DORSEY V UNITED STATES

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Case Basics
Docket No. 
11-5683
Petitioner 
Edward Dorsey, Sr.
Respondent 
United States
Consolidation 
11-5721, Hill v. United States
Decided By 
Advocates
(for the petitioners)
(Deputy Solicitor General, Department of Justice, for the respondent in support of petitioner)
(for amicus curiae appointed by the Court)
Term:
Facts of the Case 

These two consolidated cases involve the Fair Sentencing Act of 2010 (FSA) which became law on August 3, 2010. The FSA increased the amount of crack cocaine necessary to trigger the statutory minimum sentence from 5 to 28 grams for a 5-year sentence and from 50 to 280 grams for a 10-year sentence. Police caught Edward Dorsey with 5.5 grams of crack cocaine and Corey Hill with over 50 grams. Dorsey had a prior felony drug conviction, so he triggered the 10-year minimum although he was under the pre FSA limit. Both men committed their crimes before the FSA passed, but were sentenced after the Act passed. The trial court judges refused to apply the FSA retroactively.

The U.S. Court of Appeals for the Seventh Circuit affirmed both sentences, holding that the relevant date for application of the FSA is the date of the crime, not the date of sentencing.

Question 

Is the FSA applicable when the criminal was sentenced after the FSA passed but the crime occurred prior to passage?

Conclusion 
Decision: 5 votes for Dorsey, 4 vote(s) against
Legal provision: Fair Sentencing Act

Yes. In a 5-4 majority opinion by Justice Stephen G. Breyer, the Court held that the FSA’s lower minimum sentences apply to offenders sentenced after the FSA’s passage, even for crimes committed before its passage. In the Court’s view, Congress clearly intended for the sentencing guidelines to apply to pre-Act offenders. The FSA is intended to create uniformity and proportionality in sentencing, a goal that would be undermined by applying the old sentencing guidelines after the Act’s passage. Instead, applying the old sentencing guidelines would create the exact sentencing disparities that Congress tried to prevent with the FSA.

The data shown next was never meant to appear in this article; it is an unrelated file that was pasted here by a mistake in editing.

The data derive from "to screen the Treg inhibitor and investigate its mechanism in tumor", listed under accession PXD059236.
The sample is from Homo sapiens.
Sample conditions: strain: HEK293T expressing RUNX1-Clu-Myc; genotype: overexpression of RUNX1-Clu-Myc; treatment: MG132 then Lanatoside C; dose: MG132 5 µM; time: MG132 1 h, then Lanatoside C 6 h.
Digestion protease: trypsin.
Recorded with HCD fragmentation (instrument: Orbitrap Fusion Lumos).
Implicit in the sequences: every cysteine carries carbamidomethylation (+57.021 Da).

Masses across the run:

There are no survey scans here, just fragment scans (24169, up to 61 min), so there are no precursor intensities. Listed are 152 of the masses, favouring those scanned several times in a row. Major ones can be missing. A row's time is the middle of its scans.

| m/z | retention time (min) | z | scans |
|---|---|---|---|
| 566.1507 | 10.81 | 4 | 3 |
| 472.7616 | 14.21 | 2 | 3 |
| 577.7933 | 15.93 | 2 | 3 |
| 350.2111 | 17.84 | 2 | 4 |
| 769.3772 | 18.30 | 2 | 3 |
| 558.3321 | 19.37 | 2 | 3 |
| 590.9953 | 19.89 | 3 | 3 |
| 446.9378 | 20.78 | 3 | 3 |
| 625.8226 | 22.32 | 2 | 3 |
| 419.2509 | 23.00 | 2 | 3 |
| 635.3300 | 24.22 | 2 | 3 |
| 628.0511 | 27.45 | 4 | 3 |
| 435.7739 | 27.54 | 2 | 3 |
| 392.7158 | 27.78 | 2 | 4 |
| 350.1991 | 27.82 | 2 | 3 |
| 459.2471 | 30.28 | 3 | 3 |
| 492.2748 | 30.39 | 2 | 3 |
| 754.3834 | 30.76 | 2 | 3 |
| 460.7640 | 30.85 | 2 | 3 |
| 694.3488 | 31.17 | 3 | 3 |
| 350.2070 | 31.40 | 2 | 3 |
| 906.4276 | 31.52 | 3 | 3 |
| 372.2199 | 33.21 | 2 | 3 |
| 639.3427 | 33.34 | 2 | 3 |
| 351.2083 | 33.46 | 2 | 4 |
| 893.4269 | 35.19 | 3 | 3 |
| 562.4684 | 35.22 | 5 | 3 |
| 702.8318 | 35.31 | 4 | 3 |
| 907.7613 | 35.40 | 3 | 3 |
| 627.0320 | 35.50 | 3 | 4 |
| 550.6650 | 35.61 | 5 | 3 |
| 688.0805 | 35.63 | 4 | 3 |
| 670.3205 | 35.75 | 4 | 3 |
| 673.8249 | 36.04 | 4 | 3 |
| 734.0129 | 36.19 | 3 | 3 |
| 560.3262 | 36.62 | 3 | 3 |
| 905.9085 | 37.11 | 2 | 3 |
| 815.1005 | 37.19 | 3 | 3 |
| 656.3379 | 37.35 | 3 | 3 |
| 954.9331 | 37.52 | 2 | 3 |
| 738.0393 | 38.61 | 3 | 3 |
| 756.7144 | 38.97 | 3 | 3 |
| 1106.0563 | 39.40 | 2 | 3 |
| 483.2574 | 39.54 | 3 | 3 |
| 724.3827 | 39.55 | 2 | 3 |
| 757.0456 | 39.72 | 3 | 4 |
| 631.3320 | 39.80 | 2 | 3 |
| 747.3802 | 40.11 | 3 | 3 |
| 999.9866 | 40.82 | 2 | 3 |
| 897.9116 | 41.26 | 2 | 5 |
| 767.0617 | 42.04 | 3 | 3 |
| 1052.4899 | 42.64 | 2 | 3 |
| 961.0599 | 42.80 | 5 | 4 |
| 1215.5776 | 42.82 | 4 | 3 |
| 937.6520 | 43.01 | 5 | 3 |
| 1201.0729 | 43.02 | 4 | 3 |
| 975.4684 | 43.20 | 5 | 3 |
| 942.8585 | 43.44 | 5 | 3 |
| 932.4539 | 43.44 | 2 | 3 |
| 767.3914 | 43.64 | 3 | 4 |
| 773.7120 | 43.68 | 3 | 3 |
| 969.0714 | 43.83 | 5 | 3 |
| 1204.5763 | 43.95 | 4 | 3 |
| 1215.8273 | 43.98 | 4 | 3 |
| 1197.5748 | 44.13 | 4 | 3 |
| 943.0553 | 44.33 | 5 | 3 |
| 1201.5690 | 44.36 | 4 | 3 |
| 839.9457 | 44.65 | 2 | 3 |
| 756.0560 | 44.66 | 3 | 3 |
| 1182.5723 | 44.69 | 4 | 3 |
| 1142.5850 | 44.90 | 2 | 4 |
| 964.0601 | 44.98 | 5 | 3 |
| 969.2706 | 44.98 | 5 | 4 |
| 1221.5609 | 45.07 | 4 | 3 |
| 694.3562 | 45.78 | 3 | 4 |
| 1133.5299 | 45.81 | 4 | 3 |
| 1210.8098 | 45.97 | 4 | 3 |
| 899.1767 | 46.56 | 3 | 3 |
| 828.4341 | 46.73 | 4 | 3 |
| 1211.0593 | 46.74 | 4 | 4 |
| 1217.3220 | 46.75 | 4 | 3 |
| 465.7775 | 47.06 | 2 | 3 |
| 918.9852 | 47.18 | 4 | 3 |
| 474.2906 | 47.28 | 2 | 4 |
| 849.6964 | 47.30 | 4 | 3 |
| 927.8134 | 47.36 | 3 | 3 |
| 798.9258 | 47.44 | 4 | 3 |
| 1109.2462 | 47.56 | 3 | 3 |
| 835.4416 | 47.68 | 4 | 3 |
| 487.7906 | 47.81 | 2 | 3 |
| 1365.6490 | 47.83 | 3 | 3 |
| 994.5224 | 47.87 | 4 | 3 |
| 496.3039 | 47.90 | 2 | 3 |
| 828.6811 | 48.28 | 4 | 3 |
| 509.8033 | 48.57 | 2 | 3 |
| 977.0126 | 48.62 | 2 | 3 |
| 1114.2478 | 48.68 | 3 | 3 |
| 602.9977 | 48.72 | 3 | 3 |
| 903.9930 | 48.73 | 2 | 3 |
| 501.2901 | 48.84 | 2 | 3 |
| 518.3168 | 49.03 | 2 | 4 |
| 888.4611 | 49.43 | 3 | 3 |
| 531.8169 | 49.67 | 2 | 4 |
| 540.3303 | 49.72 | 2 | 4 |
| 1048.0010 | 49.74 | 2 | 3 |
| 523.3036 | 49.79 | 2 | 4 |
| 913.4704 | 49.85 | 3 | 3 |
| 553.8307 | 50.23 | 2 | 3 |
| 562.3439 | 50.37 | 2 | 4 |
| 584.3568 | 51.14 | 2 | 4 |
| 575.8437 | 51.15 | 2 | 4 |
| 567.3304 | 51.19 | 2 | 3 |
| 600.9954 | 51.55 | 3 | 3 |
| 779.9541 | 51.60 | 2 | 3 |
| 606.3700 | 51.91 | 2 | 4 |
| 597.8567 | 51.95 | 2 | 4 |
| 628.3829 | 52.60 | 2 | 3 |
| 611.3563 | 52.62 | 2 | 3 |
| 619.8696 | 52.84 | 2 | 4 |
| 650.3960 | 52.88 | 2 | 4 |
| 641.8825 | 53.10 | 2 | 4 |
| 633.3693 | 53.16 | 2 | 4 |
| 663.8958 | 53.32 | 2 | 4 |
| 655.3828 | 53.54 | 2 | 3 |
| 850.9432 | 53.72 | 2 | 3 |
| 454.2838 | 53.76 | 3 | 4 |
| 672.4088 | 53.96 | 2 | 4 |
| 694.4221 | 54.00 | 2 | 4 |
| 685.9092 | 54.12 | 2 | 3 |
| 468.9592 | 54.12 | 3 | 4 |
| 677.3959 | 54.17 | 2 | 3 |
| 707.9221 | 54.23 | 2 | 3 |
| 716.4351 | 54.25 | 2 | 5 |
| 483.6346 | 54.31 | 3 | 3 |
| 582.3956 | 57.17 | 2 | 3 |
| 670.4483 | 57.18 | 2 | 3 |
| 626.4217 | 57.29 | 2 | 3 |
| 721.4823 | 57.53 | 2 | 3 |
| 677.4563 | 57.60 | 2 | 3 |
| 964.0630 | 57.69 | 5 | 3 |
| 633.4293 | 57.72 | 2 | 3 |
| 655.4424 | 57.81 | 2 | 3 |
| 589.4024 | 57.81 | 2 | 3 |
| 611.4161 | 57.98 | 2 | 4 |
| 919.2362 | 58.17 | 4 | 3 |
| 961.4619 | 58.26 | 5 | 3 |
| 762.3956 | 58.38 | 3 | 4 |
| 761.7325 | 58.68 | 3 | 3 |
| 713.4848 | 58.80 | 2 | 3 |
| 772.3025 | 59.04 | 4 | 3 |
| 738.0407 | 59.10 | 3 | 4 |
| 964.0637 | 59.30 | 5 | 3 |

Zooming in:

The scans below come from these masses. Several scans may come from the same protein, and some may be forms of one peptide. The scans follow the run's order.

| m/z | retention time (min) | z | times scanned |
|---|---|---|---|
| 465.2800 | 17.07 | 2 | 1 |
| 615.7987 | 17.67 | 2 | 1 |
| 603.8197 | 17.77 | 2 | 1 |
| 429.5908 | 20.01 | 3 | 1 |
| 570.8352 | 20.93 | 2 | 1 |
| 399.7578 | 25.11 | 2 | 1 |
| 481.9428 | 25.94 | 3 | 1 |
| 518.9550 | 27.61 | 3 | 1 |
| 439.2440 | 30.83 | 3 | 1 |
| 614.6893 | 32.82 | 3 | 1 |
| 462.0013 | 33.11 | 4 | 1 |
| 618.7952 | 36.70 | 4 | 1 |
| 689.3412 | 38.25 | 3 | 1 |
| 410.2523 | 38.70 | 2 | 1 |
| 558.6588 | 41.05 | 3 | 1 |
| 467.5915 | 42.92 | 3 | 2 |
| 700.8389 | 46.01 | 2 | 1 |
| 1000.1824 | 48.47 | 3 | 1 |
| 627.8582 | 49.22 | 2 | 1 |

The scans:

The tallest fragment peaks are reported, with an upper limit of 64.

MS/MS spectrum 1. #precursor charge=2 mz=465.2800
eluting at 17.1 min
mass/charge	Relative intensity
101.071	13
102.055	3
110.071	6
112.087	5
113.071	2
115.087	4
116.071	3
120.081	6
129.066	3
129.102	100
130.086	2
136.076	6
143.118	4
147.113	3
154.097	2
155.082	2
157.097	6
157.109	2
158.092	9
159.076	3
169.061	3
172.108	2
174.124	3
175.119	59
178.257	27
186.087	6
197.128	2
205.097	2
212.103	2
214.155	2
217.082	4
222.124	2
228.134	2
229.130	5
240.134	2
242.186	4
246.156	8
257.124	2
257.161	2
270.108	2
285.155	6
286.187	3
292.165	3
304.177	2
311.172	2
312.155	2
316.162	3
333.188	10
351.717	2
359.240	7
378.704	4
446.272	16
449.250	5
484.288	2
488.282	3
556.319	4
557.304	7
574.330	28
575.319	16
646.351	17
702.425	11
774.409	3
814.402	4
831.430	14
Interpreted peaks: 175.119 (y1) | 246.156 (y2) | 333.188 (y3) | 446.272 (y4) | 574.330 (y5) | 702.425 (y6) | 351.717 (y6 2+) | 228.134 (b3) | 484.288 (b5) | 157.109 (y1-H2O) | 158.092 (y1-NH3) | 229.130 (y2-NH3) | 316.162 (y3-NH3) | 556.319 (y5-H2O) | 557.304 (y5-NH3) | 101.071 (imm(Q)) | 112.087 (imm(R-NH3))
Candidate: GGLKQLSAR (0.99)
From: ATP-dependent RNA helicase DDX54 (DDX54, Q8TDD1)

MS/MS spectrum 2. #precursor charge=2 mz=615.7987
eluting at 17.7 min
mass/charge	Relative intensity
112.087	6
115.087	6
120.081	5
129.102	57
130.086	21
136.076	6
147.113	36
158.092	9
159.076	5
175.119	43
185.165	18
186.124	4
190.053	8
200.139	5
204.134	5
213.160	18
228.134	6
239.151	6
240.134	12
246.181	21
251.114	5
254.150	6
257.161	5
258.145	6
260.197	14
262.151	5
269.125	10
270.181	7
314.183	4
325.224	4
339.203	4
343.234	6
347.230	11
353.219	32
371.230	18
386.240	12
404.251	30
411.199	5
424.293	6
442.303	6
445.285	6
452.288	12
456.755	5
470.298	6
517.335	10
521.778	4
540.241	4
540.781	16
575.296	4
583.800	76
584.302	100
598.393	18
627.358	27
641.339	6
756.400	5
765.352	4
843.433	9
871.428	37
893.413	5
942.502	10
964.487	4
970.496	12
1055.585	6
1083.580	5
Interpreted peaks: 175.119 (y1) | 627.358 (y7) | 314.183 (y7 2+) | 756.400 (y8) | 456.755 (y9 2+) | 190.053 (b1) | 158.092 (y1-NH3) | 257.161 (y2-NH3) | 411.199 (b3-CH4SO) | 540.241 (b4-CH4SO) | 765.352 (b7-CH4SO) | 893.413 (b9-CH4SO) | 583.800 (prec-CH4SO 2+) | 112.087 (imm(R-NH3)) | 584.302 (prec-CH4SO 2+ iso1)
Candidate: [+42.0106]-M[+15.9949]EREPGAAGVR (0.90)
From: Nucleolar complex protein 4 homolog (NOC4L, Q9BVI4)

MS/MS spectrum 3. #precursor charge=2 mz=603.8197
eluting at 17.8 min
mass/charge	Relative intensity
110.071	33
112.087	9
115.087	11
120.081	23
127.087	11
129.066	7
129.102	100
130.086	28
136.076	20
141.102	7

Justice Antonin Scalia dissented, concerned with the majority’s finding of clear congressional intent. Rather than search for congressional intent, Justice Scalia focused on the text of the general saving statute. The saving statute maintains that the repeal of any statute will not extinguish liability or penalties incurred while the statute was still in effect, unless Congress expressly allows otherwise. Justice Scalia found no express showing that Congress intended for the FSA to extend to those who committed crimes under the prior sentencing statute; therefore the defendants should not be subject to the FSA. Chief Justice John G. Roberts, Jr., Justice Clarence Thomas, and Justice Samuel A. Alito, Jr. joined in the dissent.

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DORSEY V UNITED STATES. The Oyez Project at IIT Chicago-Kent College of Law. 22 April 2014. <http://www.oyez.org/cases/2010-2019/2011/2011_11_5683>.
DORSEY V UNITED STATES, The Oyez Project at IIT Chicago-Kent College of Law, http://www.oyez.org/cases/2010-2019/2011/2011_11_5683 (last visited April 22, 2014).
"DORSEY V UNITED STATES," The Oyez Project at IIT Chicago-Kent College of Law, accessed April 22, 2014, http://www.oyez.org/cases/2010-2019/2011/2011_11_5683.